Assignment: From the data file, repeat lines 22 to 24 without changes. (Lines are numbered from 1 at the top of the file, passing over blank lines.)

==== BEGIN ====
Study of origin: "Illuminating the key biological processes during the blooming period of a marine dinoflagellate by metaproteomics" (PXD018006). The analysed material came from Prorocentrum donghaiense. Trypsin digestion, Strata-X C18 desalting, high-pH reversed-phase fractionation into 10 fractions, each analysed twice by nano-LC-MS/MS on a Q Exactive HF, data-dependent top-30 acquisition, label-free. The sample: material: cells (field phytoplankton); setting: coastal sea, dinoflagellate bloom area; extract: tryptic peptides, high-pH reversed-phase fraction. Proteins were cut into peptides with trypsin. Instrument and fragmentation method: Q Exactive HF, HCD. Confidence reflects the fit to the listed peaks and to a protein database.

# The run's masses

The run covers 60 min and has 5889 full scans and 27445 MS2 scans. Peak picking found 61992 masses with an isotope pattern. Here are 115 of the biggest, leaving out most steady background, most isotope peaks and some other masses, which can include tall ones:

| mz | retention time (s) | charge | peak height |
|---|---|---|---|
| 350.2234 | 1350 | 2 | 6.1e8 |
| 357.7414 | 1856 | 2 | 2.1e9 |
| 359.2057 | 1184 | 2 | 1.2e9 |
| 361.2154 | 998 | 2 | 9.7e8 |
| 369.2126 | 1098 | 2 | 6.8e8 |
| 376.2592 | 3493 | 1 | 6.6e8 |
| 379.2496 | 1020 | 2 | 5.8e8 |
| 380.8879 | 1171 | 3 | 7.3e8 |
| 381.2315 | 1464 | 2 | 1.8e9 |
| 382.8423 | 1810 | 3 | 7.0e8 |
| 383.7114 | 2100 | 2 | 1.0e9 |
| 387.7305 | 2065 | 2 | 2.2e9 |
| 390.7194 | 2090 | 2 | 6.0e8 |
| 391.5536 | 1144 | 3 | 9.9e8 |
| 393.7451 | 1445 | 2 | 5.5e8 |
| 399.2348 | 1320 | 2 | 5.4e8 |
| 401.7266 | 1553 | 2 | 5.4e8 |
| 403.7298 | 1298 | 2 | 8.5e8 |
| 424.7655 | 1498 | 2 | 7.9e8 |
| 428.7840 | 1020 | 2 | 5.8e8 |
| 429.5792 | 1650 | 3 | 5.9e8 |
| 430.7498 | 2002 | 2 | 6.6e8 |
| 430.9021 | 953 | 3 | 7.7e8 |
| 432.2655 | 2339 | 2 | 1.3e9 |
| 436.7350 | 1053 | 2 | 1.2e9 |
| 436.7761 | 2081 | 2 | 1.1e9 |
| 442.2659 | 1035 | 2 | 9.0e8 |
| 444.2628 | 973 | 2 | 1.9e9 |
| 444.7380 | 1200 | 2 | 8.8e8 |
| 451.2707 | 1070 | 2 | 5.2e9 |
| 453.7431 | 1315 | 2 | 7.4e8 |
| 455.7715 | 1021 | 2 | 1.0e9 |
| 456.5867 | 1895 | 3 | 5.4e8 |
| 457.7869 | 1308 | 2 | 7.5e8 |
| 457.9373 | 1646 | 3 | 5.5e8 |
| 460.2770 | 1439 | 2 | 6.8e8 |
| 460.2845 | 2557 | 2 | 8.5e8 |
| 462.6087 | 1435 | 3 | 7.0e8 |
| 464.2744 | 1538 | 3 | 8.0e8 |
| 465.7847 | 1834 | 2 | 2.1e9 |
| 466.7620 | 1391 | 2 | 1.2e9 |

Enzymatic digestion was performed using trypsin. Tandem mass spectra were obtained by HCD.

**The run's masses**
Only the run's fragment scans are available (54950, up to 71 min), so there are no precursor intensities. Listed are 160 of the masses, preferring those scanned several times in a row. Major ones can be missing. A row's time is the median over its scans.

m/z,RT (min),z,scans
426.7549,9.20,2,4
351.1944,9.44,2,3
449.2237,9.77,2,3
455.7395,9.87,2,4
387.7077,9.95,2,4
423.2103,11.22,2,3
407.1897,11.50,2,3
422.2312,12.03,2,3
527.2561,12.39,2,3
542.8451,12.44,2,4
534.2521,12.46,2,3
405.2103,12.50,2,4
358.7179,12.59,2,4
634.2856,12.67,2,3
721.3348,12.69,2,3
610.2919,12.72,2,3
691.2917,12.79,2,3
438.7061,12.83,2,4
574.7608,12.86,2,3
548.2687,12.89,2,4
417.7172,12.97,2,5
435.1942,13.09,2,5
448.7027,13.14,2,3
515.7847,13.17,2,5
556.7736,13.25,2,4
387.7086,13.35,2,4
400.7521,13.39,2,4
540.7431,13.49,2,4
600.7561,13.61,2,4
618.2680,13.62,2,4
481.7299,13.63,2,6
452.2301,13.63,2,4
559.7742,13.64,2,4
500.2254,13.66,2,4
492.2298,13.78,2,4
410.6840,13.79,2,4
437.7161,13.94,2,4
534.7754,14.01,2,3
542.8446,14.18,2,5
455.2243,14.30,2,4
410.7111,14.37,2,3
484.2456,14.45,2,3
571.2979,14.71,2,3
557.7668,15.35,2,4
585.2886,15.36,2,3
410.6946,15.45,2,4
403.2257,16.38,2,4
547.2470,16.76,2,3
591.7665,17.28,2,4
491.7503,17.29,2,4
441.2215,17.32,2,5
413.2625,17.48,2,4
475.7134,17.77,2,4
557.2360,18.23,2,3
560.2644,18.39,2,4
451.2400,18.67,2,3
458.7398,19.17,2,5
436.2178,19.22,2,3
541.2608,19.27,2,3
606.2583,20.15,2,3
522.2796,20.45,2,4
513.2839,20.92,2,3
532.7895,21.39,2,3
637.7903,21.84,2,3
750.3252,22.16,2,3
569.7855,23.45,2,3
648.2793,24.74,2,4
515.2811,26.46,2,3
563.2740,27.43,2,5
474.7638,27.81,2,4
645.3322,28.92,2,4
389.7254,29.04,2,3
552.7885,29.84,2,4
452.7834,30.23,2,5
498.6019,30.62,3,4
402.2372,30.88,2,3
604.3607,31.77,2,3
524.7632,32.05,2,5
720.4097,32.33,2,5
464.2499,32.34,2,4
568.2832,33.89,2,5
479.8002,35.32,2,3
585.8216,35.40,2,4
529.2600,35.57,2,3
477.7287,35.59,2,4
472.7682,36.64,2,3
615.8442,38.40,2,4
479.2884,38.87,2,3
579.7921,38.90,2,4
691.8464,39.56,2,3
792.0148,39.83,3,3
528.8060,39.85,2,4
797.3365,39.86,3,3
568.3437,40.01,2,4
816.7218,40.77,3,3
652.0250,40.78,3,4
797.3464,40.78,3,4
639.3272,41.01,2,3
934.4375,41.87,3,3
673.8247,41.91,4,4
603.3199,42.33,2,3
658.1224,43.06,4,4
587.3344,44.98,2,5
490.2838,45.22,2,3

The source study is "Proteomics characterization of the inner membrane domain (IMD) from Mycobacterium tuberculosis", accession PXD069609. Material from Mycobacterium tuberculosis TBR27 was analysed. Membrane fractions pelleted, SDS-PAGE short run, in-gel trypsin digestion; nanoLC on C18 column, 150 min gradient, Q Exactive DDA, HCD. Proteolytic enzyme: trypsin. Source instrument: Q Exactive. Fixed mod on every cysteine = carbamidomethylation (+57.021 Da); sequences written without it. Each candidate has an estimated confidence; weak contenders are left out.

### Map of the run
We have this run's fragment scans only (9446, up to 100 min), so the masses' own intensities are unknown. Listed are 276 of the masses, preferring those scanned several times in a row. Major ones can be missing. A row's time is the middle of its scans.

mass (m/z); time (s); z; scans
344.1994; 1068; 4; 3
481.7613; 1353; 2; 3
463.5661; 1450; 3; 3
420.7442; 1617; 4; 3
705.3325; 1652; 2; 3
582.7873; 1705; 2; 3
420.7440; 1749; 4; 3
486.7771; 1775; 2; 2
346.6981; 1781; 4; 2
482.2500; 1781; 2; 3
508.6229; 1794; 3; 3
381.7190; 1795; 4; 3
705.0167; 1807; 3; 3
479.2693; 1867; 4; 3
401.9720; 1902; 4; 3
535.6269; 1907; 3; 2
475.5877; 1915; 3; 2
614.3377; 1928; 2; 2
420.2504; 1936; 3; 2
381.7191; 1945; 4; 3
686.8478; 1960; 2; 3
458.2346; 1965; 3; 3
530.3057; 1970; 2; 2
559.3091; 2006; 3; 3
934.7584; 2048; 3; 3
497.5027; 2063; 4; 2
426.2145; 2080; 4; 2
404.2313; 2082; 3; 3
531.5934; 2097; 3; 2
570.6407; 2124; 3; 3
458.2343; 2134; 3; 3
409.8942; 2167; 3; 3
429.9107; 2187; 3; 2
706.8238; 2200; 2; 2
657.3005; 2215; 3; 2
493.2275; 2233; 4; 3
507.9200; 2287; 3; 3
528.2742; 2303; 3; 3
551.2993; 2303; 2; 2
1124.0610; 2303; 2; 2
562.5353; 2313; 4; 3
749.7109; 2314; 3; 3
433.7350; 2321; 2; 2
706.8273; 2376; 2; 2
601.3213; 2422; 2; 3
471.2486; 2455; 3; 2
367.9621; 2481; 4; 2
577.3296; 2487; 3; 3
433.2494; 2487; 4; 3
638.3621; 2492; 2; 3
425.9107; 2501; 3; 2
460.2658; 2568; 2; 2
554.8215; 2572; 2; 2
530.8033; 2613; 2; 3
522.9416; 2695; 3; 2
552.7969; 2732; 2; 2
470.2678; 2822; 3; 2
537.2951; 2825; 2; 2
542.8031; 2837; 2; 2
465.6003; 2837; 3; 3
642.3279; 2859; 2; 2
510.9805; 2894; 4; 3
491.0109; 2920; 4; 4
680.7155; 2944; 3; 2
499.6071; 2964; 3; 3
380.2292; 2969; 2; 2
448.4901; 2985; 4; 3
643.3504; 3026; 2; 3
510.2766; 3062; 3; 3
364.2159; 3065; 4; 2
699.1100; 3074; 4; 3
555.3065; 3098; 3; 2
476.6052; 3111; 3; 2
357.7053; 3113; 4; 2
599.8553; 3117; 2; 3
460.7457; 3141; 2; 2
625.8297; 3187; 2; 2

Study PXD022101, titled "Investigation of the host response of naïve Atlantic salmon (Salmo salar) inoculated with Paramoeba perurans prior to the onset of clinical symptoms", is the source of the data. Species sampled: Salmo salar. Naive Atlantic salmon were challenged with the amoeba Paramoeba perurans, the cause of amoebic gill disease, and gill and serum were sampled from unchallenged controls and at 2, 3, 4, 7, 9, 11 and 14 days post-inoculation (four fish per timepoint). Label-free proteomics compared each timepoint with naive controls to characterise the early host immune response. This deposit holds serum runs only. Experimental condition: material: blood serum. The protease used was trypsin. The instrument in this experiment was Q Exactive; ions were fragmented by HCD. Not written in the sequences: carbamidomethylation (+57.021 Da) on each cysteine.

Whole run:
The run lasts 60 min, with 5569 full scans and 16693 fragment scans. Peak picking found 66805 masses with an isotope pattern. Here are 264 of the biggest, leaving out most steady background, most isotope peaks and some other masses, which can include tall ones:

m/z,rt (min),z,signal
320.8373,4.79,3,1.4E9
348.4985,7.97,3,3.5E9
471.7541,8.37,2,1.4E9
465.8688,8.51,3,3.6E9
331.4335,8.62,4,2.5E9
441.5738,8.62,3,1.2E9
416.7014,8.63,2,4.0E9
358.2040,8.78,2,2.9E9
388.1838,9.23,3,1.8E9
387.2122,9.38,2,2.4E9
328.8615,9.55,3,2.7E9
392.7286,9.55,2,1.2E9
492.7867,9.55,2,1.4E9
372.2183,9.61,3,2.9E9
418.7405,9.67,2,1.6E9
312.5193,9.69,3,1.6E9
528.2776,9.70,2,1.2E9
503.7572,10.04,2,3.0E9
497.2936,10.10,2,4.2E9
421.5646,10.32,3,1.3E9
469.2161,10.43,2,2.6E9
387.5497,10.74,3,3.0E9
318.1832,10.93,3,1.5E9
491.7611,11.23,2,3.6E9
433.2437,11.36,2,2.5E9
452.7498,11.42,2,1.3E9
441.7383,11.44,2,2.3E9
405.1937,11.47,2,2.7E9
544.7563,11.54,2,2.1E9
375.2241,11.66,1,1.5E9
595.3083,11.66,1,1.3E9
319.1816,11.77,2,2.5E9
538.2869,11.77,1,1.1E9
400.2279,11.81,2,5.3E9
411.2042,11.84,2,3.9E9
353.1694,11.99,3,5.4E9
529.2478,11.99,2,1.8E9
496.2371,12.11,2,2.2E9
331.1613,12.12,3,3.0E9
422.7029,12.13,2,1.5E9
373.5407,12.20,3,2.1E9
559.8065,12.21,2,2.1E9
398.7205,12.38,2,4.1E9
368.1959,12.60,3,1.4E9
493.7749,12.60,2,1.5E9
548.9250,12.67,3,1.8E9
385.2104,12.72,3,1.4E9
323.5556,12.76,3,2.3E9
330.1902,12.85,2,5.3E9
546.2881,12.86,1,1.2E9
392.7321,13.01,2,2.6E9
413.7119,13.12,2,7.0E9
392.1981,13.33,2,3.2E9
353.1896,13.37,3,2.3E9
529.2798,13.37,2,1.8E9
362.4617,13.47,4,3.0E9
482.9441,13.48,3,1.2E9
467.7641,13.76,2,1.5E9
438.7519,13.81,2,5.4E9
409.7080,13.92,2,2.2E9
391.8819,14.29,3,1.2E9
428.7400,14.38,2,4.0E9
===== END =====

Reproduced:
| 401.7266 | 1553 | 2 | 5.4e8 |
| 403.7298 | 1298 | 2 | 8.5e8 |
| 424.7655 | 1498 | 2 | 7.9e8 |